Priestly Vocations: Numbers Or Persons?

2012. május 07.

I was asked, now almost six months ago, by my superiors in Rome to participate in the project launched globally in my religious community, the Piarist Order, to foster vocations, ultimately but not exclusively Piarist vocations, among the young that we work for. What I was, and still am, supposed to do is to write a blog on the subject of vocation.
Why this delay, you might ask quite properly. And indeed,  this  is the question  I have been asking myself ever more passionately lately. What is it that has been stopping me? By now, I have come to the conclusion that unless I find the reason for my delaying I won’t be able to write anything on the subject. And what I have to, indeed what I must, write about is exactly this reason.
If I had to express it as briefly as I can I would say this. The subject of vocation is so heavily loaded with fixed forms with definite meanings and images that I find it difficult to position myself in it. Sometimes I feel that there is no space left for me there personally. I have the impression that I’d have to choose between what is meant by having a vocation and my own identity. I guess this is quite a bulky obstacle.
I was helped in finding this obstacle the other day by a newsletter which I received in my e-mail. The newsletter is entitled Paix Liturgique, and apparently is distributed in all the major world languages, to an audience the members of which, like myself, did not necessarily ask to receive it. This is a form of direct marketing, if I am not mistaken. Paix Liturgique, or Liturgical Peace, seems to be a movement within the Catholic Church to promote the cause of what is known as the extraordinary form of the mass, sometimes also called the vetus ordo, or the old order. The form of the mass they like is old in the sense that it basically goes back to the way the mass was celebrated before the Second Vatican Council.
The actual issue of the newsletter that I refer to (accessible here) was about the number of priestly vocations in the Church in France nowadays. Its claim is evident form the title: “France: While the vocations crisis goes on, the traditionalist tendency continues its trend”. In other words, while the number of vocations generally is decreasing, the number of vocations among people with “a more ‘traditionalist’ sensibility” is growing.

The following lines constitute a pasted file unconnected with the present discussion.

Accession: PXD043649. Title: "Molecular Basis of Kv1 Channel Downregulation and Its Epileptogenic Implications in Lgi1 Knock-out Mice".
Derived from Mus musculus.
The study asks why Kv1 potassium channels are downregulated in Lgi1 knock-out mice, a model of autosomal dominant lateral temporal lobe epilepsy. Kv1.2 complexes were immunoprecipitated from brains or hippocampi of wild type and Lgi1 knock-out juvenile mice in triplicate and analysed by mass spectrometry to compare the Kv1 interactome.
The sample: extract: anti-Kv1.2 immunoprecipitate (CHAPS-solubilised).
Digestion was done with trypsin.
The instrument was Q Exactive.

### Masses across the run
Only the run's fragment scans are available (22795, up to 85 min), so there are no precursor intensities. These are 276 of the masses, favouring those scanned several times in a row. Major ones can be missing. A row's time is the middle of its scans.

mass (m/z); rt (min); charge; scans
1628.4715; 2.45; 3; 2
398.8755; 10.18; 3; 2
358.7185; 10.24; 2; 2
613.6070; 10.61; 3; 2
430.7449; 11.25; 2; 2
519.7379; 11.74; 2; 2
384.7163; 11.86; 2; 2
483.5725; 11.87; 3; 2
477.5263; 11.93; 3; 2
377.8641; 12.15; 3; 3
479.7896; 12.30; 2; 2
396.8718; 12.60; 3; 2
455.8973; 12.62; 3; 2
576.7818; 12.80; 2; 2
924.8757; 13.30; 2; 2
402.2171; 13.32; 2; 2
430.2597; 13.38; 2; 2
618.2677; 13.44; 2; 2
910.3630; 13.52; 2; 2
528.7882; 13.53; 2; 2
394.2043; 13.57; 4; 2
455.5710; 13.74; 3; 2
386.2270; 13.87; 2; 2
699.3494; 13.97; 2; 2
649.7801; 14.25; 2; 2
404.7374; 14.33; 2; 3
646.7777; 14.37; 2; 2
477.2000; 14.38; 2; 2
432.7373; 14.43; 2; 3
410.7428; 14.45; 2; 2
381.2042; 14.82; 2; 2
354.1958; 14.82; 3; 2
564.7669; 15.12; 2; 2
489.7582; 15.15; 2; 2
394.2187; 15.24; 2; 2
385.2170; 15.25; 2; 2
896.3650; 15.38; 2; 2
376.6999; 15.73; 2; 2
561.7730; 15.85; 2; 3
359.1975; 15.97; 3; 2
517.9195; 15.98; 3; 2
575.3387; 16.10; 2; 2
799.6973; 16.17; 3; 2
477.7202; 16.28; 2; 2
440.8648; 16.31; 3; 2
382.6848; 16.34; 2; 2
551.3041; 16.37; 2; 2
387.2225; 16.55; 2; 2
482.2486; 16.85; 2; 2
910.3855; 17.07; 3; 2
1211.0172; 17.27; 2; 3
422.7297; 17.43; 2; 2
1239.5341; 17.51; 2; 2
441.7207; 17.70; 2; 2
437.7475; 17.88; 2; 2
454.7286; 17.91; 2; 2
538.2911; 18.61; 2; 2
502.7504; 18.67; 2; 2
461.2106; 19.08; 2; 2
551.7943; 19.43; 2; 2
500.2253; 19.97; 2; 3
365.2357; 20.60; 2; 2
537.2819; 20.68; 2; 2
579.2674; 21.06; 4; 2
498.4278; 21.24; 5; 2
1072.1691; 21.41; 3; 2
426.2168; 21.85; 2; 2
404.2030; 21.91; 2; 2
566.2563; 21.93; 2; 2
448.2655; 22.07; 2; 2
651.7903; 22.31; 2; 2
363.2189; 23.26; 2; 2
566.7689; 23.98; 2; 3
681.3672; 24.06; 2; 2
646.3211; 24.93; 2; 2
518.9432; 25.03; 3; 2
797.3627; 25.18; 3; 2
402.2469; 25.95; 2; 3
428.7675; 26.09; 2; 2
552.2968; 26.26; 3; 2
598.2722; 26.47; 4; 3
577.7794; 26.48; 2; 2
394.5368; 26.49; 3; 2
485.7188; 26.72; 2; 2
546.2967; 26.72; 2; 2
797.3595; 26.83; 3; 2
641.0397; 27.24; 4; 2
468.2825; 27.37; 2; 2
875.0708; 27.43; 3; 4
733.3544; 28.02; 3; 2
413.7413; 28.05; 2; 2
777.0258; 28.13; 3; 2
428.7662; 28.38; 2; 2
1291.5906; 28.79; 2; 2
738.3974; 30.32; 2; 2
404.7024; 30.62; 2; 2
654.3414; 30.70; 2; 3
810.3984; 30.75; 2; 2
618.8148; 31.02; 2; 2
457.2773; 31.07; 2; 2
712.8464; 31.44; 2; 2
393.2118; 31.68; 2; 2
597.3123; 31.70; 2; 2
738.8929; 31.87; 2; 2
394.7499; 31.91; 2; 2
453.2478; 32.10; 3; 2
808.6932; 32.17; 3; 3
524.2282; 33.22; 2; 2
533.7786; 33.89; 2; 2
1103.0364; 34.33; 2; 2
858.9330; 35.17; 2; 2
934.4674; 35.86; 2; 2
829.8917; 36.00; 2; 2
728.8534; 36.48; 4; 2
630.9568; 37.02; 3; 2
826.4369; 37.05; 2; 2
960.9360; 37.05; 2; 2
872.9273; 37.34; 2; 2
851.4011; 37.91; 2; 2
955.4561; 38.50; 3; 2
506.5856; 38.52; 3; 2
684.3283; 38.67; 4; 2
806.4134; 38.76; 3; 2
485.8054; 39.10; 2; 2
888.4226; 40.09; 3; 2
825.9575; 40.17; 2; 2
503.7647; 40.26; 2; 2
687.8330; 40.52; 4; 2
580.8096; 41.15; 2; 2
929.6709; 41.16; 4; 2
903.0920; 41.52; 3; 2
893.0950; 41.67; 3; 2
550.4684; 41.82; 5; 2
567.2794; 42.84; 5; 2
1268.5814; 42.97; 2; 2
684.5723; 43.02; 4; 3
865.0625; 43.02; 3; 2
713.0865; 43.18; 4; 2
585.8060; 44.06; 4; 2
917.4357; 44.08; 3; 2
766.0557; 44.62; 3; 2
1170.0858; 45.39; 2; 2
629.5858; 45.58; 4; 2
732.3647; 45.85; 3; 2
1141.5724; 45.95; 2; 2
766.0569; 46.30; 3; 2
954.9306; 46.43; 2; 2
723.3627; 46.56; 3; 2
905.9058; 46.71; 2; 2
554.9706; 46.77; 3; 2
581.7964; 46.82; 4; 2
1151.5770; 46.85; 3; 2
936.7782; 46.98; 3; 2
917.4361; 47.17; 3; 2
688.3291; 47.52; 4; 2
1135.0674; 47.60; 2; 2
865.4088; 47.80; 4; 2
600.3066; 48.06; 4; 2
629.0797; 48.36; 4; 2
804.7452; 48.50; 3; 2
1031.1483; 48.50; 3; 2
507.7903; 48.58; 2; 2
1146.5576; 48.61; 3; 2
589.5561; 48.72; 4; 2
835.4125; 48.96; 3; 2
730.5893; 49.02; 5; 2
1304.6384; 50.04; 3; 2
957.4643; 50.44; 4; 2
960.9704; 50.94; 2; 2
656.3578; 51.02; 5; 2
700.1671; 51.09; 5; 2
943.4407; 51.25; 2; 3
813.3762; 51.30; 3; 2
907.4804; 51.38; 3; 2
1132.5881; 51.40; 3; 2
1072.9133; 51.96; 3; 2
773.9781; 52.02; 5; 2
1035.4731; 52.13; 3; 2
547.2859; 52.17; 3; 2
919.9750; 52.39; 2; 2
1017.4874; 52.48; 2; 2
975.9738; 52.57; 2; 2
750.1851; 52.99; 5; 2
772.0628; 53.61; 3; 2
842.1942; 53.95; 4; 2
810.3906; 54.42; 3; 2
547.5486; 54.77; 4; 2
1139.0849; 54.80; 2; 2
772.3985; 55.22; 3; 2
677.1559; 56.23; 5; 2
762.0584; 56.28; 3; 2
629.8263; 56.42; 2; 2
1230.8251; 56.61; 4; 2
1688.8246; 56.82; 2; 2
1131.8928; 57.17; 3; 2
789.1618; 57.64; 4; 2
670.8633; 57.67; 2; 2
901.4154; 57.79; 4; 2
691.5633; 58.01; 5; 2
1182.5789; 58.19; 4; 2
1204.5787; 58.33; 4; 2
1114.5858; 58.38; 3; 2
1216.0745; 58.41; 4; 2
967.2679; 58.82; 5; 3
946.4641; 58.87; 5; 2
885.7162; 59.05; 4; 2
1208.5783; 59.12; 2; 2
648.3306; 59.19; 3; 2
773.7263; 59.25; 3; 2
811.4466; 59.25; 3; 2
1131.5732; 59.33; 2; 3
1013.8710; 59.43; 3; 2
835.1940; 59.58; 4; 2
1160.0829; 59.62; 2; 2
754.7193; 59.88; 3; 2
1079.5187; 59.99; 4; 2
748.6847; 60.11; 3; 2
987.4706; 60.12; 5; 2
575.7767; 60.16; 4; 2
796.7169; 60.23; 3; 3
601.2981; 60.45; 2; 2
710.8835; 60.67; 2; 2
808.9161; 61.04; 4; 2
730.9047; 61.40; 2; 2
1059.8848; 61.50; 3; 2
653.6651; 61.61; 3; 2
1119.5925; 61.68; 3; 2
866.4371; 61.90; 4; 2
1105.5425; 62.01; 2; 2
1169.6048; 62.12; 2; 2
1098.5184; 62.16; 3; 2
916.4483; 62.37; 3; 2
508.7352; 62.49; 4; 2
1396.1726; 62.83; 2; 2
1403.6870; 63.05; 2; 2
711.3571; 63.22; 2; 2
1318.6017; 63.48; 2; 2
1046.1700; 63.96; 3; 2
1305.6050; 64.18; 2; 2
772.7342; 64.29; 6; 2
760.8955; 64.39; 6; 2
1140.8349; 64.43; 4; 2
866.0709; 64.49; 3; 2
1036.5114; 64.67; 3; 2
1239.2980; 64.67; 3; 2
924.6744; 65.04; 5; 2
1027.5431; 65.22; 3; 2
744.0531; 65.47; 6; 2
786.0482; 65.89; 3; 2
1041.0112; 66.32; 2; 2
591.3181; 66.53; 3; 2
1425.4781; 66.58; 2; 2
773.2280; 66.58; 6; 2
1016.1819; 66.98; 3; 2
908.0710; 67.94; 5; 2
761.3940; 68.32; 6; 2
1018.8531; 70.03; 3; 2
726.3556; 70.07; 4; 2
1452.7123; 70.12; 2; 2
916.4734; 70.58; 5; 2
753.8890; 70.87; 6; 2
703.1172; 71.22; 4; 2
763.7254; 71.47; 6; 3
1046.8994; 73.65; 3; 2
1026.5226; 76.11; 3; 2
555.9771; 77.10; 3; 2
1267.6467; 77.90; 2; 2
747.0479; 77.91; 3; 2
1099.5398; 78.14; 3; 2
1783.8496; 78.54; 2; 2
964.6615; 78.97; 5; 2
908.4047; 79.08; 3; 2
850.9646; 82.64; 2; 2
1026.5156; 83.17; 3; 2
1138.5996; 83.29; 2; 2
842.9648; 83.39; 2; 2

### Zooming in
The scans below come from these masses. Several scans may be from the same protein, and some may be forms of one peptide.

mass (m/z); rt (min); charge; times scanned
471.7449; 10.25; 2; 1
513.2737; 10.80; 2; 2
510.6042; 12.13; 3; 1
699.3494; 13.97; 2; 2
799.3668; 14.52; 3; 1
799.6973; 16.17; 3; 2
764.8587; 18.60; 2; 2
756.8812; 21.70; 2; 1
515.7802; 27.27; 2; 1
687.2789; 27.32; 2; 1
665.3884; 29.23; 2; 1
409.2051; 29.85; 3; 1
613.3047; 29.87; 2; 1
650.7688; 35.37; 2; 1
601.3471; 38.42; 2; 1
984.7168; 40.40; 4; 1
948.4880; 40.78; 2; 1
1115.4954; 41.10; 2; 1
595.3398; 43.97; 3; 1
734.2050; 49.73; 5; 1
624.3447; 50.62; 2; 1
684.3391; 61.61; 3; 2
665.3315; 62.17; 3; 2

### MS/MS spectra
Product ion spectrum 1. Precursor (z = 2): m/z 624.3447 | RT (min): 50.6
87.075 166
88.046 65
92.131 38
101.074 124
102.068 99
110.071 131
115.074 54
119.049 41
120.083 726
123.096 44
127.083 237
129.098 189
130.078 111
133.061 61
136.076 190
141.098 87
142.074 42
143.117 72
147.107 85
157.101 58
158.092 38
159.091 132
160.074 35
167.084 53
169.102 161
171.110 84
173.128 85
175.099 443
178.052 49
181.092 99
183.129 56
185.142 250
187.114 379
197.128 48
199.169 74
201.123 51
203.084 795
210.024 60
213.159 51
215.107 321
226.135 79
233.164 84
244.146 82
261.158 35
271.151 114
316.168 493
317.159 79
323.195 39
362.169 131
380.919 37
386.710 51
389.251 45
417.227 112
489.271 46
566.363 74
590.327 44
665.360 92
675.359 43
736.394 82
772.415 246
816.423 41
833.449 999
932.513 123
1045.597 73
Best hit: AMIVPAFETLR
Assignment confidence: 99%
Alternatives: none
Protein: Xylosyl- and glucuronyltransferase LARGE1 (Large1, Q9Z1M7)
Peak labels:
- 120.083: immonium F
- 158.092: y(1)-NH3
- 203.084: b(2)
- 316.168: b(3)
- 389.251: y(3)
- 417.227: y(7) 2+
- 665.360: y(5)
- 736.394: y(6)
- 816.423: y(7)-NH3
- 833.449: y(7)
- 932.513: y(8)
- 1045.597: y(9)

The authors’ final remark says:
“If more parishes were opened up to the celebration of the extraordinary form of the Roman rite, if satisfaction were given to the desire of the faithful, and if this liturgical form were made more available for those who do not know it to discover it, then the number of ‘Summorum Pontificum’ seminarians would undergo a considerable increase. This would have an immediate influence on the diocesan vocations curve. Why not do so?”
In what follows I do not at all want to say why not do so. What I want to speak about is why not do only this.
First, it could perhaps be said that the comparison the newsletter makes is like the one between apples and pears. But I think it is worse than that.
Priestly or religious vocations, like any other, need an ecosystem where they can flourish. But to simply say that in seminaries that take a more traditional approach priestly vocations abound is, I think, dangerously superficial. What should be said is rather this,  that in those seminaries with a traditional mind-set there are more people with a traditional mind-set. This is somewhat tautological, of course, and so not as attractive as the original version. Of course there are more people with a traditional mind-set ready to enter a seminary which has  a traditional mind-set. But then it should also be added that there will be fewer people with a non-traditional outlook to enter it. And who knows how many possible vocations have been squandered simply by the fact that they cannot find, within our local Churches and hence in their seminaries, the ecosystem that they need. I think this is, in fact, also what the authors of the newsletter meant to say.
I accept as a fact that there are people with a traditional mind-set and that they need what, at last, they have found in traditional seminaries and communities. I can also be happy about it. It is something really good. But then I also think that the same thing should happen to those with a different mind-set. The same thing should happen, at last, to people who feel that the spiritual ecosystem they absolutely need is the one fostered by the Second Vatican Council, and described by John Paul II in his apostolic letter Novo Millenio Ineunte as the spirituality of communion.